“Health Law’s Success Rests on the Young” is the headline on a front page Wall Street Journal article today. The Journal’s Op/Ed pages have been hopelessly reactionary for decades, but it’s only recently that the news section has started to become polluted with bias.
The article makes it seem as though ObamaCare’s survival depends on 20-something’s signing up for health insurance to pay for all the old, sick people out there. The article also points to Portland, OR to demonstrate that subsidies for those with low incomes will be lower than expected and thus will discourage people from signing up. The implication is that young adults won’t sign up for health insurance because it will be cheaper to pay the penalty for violating the mandate than to buy insurance.
The article includes a balanced view if you look carefully, but t de-emphasizes a number of important points:
- Penalties may be low at first, but they go up by a factor of 4x over the first three years starting in 2014. So even if it seems worthwhile to pay the penalty at first, that calculus will change over time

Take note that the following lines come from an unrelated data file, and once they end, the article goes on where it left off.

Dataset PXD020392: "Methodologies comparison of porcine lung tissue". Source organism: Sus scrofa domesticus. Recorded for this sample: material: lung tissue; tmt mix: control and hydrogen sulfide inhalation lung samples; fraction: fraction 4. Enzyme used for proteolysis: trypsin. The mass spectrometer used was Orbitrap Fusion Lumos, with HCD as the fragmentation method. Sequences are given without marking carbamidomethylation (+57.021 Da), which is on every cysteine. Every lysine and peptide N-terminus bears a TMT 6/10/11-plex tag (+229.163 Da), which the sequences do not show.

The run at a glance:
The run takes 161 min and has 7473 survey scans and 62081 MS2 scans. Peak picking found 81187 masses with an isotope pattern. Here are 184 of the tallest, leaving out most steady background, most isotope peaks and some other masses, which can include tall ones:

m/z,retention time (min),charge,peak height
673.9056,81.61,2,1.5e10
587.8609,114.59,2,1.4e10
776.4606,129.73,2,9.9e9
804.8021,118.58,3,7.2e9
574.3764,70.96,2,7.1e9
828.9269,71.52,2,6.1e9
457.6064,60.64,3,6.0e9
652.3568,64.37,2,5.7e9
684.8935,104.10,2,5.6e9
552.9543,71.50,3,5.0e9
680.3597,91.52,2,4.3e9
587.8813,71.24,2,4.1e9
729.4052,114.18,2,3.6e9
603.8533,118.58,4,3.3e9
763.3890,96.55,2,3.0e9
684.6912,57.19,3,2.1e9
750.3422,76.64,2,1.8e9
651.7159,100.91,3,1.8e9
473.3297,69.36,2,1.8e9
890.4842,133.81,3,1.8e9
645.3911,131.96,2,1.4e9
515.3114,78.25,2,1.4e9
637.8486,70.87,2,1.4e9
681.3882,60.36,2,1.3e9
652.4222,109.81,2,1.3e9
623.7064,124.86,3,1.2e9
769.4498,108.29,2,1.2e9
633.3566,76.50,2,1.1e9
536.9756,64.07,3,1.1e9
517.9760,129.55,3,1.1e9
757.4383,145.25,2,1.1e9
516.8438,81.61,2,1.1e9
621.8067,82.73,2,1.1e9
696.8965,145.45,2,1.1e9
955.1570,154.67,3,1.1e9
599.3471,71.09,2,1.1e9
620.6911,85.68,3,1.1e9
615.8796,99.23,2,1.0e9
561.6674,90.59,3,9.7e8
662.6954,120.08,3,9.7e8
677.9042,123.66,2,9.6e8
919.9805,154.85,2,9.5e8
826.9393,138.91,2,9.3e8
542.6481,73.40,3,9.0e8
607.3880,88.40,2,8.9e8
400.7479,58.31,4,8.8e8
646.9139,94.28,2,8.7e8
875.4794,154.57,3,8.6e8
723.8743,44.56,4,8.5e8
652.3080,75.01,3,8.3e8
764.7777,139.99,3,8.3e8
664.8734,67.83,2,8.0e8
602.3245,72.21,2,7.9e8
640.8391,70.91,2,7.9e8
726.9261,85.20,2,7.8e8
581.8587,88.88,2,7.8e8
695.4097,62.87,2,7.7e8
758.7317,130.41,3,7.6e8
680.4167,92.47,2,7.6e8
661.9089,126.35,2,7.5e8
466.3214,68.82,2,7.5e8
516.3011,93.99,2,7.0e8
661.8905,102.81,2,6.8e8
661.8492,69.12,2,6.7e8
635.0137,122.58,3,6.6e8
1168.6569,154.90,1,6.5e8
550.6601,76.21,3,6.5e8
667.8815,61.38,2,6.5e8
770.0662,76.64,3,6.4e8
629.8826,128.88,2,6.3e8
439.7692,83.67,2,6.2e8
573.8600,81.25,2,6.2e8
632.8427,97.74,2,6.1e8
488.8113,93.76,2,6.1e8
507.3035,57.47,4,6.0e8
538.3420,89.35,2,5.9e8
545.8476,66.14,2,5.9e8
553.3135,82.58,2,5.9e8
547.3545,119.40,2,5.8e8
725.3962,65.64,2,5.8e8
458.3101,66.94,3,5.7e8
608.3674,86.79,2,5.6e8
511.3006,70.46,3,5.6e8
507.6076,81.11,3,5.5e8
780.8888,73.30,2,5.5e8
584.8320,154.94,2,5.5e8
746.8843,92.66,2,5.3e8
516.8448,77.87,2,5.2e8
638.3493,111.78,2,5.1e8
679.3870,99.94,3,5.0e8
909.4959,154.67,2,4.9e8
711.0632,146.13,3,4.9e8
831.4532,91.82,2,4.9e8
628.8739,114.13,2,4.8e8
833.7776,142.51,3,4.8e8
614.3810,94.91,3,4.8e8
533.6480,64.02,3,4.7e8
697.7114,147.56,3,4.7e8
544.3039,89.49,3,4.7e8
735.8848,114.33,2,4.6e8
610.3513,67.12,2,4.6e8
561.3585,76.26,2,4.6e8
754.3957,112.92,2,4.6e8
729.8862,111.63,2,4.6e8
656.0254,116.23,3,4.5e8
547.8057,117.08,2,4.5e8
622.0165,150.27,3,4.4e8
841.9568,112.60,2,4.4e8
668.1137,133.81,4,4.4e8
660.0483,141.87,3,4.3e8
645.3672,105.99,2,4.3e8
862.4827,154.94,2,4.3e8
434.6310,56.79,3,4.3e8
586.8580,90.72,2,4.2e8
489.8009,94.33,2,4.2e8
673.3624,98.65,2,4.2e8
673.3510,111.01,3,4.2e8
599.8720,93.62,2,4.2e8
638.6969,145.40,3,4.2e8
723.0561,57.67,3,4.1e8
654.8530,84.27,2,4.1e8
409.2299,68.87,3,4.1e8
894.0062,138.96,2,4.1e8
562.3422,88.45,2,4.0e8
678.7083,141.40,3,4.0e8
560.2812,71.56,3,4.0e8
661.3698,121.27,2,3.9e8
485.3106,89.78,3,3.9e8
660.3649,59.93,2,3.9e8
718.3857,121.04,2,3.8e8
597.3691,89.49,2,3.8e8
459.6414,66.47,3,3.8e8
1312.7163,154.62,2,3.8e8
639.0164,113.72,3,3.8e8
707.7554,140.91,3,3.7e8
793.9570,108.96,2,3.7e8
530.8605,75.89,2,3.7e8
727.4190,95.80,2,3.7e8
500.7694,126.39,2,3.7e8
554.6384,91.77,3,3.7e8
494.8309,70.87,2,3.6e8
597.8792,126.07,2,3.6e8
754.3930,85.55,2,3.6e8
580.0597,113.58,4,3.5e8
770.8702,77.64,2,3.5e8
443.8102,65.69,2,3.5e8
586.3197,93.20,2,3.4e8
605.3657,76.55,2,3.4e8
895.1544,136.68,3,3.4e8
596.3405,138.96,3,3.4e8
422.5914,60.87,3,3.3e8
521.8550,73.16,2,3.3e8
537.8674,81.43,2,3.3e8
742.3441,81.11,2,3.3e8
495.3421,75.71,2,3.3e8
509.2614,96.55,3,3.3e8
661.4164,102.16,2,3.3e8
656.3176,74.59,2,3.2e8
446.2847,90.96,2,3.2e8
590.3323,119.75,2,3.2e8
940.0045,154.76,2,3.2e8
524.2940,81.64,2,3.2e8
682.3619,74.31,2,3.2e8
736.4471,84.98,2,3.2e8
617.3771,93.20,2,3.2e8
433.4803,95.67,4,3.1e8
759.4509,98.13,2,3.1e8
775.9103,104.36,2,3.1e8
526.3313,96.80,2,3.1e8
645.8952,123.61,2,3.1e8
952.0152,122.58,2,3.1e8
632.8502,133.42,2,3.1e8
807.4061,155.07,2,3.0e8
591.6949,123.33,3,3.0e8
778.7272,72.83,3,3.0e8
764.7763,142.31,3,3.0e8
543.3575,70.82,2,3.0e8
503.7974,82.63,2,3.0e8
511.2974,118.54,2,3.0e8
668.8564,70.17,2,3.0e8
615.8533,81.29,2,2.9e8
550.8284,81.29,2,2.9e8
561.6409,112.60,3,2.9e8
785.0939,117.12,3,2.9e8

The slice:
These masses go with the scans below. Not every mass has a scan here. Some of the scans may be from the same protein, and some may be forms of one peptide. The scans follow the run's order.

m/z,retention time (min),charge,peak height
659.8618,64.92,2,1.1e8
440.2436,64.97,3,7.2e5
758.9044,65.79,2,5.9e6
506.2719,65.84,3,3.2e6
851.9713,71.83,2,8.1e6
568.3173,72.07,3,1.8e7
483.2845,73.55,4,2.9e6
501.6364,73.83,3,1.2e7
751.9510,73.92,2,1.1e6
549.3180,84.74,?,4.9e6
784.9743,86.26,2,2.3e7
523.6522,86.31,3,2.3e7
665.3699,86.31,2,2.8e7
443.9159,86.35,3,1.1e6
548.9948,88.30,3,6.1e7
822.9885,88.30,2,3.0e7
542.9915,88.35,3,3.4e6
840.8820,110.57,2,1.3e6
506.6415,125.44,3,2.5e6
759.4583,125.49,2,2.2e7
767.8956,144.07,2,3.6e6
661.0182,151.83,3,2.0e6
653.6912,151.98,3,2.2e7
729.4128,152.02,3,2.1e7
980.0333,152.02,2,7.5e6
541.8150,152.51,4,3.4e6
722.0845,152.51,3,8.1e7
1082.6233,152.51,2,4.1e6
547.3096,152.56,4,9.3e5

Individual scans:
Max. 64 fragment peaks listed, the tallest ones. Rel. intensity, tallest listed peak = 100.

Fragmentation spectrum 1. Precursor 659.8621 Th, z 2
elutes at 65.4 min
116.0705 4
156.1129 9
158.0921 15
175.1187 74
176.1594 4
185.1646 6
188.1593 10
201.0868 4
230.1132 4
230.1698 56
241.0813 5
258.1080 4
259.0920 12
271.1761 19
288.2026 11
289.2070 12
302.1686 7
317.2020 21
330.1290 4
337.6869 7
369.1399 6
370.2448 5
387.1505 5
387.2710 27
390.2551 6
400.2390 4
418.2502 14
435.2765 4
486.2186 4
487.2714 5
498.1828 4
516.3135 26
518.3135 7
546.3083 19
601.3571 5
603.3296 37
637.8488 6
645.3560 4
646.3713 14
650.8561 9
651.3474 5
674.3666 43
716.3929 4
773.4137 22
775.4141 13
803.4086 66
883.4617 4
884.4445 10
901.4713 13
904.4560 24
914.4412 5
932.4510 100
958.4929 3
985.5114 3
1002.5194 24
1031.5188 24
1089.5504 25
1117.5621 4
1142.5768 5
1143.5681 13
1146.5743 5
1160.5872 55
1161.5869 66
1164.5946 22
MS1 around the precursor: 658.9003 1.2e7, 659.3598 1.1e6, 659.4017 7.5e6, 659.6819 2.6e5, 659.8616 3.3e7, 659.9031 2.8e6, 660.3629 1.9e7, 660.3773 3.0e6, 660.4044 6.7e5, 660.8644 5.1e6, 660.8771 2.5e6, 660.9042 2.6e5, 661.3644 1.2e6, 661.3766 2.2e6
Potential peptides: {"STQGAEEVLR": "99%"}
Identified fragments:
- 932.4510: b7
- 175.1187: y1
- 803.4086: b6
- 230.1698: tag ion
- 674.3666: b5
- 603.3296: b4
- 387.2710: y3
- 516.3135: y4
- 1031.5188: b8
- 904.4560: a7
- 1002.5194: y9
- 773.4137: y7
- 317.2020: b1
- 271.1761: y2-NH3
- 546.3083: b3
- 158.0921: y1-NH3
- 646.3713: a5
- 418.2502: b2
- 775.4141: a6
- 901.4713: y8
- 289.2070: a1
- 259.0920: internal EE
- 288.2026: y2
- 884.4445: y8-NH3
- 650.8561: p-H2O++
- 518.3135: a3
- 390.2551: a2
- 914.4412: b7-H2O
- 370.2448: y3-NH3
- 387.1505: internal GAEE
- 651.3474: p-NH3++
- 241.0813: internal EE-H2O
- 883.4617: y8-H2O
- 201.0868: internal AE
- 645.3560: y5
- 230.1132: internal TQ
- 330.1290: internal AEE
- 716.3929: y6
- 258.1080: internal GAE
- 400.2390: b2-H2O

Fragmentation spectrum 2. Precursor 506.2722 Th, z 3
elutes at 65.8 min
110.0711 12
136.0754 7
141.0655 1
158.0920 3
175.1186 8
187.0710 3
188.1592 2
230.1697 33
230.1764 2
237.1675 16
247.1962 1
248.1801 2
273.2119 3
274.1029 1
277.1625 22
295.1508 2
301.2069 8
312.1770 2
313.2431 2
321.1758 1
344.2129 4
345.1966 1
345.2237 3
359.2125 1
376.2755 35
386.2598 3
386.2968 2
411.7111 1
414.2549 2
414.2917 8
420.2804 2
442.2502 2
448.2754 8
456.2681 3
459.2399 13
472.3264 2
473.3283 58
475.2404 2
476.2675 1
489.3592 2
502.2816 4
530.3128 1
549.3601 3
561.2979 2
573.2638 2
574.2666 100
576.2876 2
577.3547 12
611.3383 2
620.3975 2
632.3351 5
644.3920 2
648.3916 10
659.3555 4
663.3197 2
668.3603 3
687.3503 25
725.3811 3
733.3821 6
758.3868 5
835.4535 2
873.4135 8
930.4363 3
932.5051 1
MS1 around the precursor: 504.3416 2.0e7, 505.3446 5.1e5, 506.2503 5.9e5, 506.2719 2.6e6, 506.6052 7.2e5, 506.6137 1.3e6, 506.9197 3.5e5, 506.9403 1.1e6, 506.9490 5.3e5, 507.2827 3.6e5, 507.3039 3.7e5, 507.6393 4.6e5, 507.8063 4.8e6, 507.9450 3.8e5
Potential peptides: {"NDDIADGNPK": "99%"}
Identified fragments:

- The reason subsidies are lower than expected is because some insurance companies are being more aggressive than expected in offering low-priced plans. Those low prices are available to all –whether they are eligible for subsidies or not– and I expect people to choose those inexpensive plans. Contrary to what critics expected/hoped for, prices on the exchanges will be aggressively low
- The exchanges are only one of the ACA’s mechanisms for offering health insurance to young adults. Everyone can stay on their parents’ plan till age 26, small employers will receive subsidies for coverage, and Medicaid eligibility will be expanded. It’s a real stretch to assert that those who aren’t covered by any of these mechanisms are the key to the law’s success